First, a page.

The 5’10” Chicago native was enjoying the best season of his career when the second-place Indians (67-55) faced the Washington Senators on August 26, once again at Griffith Stadium (see box score). Senators starter Denny Galehouse was getting shellacked in the first inning. By the time manager Chris O’Neill pulled him, the righthander had retired just two of 10 batters and surrendered 8 runs. Righty reliever George Blaeholder didn’t fare much better, giving up 3 runs on 5 hits over 1.1 innings. That left Cleveland down 11-0 after two innings.

Galatzer took the mound in the top of the third inning and held it until the game’s 14-1 bitter end. Though no masterpiece, his performance nevertheless exceeded his teammates’. Galatzer gave up 3 earned runs on 7 hits and 5 walks over six innings, and he walked away with three strikeouts to his name. He would finish the 1935 season with a career-high .301 batting average and 35 walks against just 8 strikeouts. Galatzer never pitched again.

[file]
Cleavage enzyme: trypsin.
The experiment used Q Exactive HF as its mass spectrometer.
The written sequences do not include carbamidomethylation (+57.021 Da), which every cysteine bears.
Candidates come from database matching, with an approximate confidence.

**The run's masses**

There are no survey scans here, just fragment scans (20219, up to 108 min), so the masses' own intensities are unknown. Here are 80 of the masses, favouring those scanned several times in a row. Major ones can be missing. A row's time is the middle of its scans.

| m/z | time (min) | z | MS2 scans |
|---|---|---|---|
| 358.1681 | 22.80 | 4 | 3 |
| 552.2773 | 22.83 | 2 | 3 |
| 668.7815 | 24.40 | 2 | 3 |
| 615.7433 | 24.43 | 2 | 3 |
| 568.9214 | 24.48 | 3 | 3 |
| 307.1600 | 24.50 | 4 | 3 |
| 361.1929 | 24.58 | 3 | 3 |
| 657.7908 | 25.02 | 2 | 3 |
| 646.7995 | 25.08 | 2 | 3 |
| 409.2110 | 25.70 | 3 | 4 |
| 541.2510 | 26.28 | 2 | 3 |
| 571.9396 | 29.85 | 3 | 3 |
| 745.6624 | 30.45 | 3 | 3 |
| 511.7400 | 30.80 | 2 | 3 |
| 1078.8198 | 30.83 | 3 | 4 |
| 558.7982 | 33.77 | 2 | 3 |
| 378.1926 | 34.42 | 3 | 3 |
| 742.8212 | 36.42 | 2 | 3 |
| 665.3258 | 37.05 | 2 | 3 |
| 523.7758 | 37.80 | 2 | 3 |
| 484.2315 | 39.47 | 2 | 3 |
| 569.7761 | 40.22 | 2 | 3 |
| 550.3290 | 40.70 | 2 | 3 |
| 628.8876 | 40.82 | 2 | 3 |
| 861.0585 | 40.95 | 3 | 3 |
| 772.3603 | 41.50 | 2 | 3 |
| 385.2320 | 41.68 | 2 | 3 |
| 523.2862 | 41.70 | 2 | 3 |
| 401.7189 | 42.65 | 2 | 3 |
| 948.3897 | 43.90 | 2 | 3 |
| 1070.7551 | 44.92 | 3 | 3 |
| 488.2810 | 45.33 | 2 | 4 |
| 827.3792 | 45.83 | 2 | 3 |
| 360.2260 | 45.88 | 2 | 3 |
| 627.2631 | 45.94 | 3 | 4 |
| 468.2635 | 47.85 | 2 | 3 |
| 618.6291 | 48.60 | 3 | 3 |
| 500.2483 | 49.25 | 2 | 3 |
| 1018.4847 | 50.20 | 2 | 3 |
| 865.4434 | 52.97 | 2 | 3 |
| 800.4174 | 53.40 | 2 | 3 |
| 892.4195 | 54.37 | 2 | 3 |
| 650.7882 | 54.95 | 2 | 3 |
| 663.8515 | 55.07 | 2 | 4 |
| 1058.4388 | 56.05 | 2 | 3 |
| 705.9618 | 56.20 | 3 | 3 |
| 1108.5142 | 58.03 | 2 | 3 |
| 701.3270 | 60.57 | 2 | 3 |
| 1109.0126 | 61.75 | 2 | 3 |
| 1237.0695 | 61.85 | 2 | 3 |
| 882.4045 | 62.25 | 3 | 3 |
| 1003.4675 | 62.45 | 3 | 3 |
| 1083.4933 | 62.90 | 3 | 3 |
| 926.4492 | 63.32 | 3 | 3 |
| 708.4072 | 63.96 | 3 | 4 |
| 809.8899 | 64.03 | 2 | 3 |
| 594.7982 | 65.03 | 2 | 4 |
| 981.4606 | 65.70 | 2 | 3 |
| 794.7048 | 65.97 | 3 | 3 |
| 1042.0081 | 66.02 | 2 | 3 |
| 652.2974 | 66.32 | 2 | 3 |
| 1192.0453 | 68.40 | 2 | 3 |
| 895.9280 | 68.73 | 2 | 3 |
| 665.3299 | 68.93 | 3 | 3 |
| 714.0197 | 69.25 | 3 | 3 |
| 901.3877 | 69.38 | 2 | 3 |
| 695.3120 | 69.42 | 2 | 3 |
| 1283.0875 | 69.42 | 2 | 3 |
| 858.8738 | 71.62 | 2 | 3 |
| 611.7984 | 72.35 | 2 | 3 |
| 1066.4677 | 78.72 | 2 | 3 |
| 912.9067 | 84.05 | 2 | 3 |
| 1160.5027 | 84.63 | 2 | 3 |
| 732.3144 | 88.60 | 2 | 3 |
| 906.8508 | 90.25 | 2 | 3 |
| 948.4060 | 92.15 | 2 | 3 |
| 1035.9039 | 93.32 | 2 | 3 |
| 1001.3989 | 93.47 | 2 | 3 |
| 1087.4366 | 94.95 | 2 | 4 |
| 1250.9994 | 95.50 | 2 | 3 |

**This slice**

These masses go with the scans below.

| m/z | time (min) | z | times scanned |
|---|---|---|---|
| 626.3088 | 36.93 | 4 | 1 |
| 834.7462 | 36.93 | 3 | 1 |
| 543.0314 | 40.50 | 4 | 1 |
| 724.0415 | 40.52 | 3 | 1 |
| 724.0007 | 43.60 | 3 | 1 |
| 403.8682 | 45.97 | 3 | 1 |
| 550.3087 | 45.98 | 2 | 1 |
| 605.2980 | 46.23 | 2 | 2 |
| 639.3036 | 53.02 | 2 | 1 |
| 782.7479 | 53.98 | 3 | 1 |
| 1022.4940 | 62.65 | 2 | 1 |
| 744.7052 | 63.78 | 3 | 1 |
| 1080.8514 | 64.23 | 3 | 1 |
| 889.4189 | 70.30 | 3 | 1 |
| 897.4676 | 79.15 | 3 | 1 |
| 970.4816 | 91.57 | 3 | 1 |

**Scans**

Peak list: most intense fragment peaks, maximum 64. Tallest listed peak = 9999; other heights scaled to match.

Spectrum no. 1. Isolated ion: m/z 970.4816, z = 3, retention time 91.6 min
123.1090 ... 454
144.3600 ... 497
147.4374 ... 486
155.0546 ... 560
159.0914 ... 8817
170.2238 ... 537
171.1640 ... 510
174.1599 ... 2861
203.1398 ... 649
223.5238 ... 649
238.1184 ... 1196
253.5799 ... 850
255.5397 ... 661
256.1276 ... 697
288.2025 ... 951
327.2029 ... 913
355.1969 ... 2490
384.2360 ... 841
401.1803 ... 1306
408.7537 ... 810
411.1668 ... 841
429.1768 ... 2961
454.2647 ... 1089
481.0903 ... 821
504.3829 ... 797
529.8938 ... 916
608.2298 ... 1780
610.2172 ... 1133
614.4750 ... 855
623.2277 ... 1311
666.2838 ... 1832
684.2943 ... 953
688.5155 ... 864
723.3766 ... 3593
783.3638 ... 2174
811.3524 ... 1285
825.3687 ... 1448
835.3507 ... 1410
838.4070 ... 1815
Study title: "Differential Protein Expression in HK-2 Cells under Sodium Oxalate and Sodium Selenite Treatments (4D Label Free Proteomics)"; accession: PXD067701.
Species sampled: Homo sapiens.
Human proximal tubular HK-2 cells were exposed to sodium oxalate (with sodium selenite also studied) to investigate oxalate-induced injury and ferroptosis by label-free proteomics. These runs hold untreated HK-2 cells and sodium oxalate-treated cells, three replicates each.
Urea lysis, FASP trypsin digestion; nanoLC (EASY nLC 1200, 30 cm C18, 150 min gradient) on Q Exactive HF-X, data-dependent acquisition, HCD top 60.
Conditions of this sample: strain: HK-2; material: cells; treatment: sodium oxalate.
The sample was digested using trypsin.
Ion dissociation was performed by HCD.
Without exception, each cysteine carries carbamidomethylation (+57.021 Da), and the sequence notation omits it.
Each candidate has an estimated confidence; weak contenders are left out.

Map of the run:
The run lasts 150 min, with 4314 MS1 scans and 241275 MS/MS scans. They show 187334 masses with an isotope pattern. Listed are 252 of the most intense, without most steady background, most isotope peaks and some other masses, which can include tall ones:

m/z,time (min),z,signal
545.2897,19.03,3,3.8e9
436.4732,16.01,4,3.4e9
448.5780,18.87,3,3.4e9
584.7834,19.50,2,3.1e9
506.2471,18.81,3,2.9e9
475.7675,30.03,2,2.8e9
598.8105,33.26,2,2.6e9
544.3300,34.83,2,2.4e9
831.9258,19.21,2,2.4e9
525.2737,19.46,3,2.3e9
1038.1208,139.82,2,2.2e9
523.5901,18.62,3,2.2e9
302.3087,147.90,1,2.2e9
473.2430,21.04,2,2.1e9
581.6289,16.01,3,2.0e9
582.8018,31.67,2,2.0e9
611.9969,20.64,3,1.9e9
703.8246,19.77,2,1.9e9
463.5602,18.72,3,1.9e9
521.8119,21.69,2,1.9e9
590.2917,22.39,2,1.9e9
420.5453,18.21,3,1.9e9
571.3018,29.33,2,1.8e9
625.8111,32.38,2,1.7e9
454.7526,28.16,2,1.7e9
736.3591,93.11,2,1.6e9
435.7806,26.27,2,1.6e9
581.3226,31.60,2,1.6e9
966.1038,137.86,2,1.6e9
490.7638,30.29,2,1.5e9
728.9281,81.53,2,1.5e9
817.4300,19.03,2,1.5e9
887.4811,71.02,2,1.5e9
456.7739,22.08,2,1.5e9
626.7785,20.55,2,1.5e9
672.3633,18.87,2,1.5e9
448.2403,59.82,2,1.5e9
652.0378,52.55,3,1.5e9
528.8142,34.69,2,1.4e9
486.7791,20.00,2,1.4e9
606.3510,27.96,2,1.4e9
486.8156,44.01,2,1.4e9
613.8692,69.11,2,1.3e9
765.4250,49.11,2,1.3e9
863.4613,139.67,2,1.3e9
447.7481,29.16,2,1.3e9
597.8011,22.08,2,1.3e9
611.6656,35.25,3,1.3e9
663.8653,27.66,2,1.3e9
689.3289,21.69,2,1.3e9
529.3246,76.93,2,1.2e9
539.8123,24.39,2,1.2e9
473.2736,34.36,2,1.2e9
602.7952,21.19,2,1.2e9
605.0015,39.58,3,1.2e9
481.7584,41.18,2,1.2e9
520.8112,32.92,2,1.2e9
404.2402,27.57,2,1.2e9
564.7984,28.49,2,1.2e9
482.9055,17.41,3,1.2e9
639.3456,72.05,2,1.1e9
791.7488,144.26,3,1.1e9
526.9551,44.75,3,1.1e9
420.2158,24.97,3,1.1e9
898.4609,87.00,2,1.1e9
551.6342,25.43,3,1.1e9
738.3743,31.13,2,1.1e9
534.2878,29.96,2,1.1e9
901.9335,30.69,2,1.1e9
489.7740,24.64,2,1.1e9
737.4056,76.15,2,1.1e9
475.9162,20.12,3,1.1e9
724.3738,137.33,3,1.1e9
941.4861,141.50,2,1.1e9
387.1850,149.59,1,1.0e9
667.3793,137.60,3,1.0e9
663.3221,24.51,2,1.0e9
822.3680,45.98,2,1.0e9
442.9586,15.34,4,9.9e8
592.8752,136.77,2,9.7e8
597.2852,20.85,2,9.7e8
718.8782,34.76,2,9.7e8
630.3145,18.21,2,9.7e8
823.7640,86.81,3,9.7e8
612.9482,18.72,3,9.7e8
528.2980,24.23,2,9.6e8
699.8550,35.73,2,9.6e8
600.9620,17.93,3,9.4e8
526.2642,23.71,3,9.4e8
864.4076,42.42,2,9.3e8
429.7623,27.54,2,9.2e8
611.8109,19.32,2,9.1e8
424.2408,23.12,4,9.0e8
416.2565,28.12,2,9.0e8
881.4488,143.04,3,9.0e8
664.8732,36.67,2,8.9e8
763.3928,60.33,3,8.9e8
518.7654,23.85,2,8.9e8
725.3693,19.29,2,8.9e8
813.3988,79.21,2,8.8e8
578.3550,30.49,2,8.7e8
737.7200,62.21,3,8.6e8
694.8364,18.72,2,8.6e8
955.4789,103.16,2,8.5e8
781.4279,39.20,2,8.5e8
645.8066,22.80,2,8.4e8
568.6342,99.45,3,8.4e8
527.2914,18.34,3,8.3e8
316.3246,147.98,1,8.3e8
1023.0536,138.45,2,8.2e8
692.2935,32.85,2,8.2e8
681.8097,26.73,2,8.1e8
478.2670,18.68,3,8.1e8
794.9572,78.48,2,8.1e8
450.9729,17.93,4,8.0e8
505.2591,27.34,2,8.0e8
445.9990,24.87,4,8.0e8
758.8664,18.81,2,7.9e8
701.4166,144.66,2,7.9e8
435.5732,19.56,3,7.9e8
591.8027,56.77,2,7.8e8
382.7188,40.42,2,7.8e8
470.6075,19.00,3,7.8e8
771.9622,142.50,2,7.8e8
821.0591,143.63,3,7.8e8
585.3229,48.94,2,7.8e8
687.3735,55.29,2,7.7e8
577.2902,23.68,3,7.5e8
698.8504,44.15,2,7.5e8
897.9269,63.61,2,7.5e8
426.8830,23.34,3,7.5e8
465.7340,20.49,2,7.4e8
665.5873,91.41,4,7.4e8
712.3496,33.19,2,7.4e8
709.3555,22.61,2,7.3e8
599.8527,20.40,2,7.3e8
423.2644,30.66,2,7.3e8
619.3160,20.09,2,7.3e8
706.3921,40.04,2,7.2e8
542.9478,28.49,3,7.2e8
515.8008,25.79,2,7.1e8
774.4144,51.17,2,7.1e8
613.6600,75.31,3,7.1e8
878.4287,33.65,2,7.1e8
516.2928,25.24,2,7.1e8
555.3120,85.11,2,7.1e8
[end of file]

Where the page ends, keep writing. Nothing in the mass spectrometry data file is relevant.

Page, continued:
Jeff Newman, 1977

By the time the Oakland Athletics showed up for a doubleheader at Royals Stadium on September 14, 1977, they probably wished the season were over.

Twenty-nine games under .500, the A’s were facing a Kansas City team that was 34 games over .500 and on a 13-game win streak. Game One went as expected, the Royals prevailing 5-2. Game One was looking no better (see box score). Through the top of the 8th inning, the Royals had staked Cy Young candidate Dennis Leonard to a 6-0 lead.

A’s manager Bobby Winkles — who’d replaced Jack McKeon (26-27) a third of the way through the season, only to see the team go into a free fall — found his next pitcher just 60 feet, 6 inches from the mound: 29-year-old catcher Jeff Newman, who’d started the game batting ninth. A second-year player out of Texas Christian University, Newman had thrown out 56 percent of would-be base stealers in his rookie season and obviously had an arm.

Winkles might have regretted the move at first. Newman plunked Royals DH Hal McRae, who led the A.L. that season in times hit by pitch. Future Hall of Fame 3B George Brett followed with a single. But Newman found his groove, retiring the next three batters in order.

As chance would have it, Newman –up that point 0-3 for the day — came to bat with one on and two outs in the top of the 9th. He flied out to end the game.

Sam Fuld prepares to make his fifth and final pitch against J.B. Shuck (2013)

Sam Fuld prepares to make his fifth and final pitch against J.B. Shuck (2013)